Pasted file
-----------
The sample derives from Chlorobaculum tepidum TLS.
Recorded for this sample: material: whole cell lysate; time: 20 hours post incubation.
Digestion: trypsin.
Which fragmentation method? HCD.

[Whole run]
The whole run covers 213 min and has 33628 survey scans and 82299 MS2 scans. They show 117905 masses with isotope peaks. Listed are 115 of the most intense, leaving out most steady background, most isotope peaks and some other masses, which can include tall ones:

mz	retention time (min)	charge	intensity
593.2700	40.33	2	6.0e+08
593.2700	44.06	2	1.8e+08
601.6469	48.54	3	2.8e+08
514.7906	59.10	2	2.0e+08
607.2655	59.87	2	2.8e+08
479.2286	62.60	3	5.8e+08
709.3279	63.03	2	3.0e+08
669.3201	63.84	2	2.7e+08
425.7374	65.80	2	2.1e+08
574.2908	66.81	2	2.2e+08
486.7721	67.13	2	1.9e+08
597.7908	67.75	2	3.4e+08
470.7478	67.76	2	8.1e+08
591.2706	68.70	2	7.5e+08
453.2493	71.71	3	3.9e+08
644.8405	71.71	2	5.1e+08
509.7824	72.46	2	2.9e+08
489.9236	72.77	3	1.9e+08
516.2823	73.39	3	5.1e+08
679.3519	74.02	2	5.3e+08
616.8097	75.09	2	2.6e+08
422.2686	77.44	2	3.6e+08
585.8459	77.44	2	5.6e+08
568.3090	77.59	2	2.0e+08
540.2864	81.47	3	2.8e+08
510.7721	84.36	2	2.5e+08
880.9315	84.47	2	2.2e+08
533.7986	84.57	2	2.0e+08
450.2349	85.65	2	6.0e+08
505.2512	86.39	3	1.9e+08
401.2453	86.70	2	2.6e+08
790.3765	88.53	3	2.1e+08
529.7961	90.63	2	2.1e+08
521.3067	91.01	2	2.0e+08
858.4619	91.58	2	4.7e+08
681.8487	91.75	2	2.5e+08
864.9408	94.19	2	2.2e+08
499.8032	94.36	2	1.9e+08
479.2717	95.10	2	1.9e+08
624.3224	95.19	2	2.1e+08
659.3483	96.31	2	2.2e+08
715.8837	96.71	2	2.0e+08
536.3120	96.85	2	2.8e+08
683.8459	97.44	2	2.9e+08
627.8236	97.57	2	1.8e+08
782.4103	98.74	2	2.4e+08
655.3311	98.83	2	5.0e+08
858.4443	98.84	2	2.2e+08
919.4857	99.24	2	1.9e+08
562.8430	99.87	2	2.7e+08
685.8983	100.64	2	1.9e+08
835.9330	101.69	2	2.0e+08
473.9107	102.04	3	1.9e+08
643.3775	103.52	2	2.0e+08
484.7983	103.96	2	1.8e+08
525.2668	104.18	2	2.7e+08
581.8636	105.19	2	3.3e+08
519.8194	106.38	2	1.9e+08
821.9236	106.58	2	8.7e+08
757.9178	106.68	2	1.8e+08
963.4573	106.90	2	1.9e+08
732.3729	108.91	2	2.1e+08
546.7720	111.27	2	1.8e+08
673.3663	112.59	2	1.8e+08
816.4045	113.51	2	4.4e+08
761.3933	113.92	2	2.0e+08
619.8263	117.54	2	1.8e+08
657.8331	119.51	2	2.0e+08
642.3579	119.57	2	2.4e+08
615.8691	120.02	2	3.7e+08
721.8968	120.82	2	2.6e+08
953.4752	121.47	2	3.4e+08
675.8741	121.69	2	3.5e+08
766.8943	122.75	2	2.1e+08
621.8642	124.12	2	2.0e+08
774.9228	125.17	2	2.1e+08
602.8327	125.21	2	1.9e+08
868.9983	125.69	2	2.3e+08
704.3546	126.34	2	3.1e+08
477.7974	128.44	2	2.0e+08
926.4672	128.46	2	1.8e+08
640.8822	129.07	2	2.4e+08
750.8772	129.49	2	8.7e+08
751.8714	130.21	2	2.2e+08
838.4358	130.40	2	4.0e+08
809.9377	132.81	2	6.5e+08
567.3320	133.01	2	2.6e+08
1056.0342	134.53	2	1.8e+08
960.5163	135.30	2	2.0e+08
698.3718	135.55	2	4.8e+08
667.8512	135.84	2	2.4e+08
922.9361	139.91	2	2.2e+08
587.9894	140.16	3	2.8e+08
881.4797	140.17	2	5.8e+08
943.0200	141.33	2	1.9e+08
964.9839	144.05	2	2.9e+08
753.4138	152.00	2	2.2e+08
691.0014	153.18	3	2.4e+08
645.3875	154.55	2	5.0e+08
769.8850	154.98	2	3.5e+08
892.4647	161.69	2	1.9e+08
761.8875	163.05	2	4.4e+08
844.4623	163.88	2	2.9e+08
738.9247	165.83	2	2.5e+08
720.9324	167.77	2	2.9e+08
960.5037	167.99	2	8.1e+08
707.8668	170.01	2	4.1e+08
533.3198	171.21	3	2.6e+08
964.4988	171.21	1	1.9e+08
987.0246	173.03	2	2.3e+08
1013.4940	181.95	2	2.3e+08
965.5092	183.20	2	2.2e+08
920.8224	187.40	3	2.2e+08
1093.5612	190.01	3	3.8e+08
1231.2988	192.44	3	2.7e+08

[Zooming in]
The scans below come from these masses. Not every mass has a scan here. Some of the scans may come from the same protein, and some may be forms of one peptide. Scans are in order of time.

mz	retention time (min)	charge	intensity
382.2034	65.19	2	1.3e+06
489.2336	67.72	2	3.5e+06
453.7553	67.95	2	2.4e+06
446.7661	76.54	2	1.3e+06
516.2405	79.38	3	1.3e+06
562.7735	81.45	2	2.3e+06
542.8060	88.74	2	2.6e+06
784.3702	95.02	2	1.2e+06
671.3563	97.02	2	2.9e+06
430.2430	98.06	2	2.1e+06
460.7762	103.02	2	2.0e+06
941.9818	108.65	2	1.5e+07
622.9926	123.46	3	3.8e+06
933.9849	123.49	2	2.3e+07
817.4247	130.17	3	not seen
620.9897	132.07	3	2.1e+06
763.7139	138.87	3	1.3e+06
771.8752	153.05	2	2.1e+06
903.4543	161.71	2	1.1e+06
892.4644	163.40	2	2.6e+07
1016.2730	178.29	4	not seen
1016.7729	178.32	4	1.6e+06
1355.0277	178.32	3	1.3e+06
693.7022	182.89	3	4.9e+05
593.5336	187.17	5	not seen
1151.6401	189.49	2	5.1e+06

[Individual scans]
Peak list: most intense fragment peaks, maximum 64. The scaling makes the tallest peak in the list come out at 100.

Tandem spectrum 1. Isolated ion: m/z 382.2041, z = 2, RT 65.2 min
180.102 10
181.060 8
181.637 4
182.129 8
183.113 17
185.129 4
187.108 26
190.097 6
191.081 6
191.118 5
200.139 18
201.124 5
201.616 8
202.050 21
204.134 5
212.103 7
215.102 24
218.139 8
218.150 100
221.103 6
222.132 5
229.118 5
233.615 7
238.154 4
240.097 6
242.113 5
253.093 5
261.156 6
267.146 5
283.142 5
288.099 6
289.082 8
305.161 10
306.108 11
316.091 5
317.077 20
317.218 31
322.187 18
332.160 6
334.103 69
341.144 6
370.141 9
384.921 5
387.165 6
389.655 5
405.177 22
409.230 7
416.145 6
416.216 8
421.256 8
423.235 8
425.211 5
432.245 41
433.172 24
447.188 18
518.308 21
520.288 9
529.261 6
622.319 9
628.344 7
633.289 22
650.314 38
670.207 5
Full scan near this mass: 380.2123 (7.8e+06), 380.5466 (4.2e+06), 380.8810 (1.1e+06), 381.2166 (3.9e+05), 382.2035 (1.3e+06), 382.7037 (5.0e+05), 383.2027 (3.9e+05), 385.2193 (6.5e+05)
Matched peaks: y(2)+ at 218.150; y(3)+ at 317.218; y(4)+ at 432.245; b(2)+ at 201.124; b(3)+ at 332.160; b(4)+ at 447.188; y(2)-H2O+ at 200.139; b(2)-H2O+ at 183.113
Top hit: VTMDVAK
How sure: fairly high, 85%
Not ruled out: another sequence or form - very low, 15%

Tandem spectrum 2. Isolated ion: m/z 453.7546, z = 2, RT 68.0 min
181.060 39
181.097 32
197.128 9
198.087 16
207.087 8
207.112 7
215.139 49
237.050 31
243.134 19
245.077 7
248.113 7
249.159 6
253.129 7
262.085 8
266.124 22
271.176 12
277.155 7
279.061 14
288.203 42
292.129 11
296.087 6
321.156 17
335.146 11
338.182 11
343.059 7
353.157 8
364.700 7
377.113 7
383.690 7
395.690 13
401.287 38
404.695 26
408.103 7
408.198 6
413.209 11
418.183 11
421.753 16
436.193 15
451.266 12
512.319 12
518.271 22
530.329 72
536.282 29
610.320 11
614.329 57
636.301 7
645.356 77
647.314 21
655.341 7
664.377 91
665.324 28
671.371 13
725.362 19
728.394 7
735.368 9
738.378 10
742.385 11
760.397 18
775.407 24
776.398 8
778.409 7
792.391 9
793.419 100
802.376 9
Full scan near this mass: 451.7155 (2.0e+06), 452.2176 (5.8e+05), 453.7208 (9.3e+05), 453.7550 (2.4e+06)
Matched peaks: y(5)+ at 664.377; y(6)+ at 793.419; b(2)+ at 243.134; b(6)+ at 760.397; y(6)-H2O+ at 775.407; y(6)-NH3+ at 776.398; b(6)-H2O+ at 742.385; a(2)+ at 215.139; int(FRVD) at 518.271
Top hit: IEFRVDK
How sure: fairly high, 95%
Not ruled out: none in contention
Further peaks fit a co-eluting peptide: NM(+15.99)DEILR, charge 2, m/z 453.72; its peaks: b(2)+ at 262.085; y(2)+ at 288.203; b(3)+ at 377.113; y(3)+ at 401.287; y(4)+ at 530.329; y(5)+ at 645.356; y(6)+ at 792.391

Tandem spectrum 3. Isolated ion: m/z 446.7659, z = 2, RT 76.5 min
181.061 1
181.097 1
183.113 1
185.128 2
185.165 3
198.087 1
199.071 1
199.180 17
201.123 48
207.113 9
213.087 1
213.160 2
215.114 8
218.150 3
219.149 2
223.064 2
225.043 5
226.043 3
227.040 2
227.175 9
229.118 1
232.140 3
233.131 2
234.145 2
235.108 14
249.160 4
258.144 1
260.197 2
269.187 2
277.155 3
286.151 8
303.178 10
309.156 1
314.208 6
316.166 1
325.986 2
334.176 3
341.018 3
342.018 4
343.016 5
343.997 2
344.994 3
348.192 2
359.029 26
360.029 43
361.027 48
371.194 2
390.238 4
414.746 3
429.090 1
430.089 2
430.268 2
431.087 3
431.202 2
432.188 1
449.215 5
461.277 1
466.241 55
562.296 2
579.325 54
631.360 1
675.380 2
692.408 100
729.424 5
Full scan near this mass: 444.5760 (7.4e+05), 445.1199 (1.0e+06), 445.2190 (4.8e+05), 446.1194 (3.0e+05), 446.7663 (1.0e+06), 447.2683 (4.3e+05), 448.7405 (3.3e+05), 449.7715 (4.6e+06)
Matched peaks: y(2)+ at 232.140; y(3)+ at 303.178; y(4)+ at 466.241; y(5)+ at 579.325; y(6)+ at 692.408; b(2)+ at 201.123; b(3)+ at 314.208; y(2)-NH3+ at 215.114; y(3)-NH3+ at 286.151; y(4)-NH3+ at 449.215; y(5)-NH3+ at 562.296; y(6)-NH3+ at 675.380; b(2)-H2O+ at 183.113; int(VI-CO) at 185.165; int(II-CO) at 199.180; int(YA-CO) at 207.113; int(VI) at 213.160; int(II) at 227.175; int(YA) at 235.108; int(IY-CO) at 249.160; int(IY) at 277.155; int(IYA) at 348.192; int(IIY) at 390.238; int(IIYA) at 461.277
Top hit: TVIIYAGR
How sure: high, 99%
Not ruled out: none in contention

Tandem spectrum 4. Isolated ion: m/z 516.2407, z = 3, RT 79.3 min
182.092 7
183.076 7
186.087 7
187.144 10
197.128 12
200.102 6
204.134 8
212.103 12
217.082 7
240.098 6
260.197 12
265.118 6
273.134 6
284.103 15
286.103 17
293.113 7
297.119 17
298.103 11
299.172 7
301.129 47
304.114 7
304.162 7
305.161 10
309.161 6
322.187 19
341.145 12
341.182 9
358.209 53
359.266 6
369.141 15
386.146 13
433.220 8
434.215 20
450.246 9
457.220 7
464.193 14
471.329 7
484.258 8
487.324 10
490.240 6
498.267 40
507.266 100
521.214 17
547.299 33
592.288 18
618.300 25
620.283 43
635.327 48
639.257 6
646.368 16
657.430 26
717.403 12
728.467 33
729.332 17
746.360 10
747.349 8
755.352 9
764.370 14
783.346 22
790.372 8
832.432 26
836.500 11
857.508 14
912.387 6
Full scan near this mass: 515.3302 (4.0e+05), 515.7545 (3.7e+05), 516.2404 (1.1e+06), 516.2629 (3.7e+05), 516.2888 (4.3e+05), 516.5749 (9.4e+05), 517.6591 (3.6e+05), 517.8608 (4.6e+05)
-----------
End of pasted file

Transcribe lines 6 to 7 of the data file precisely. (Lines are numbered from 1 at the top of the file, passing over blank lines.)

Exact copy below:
The whole run covers 213 min and has 33628 survey scans and 82299 MS2 scans. They show 117905 masses with isotope peaks. Listed are 115 of the most intense, leaving out most steady background, most isotope peaks and some other masses, which can include tall ones:

mz	retention time (min)	charge	intensity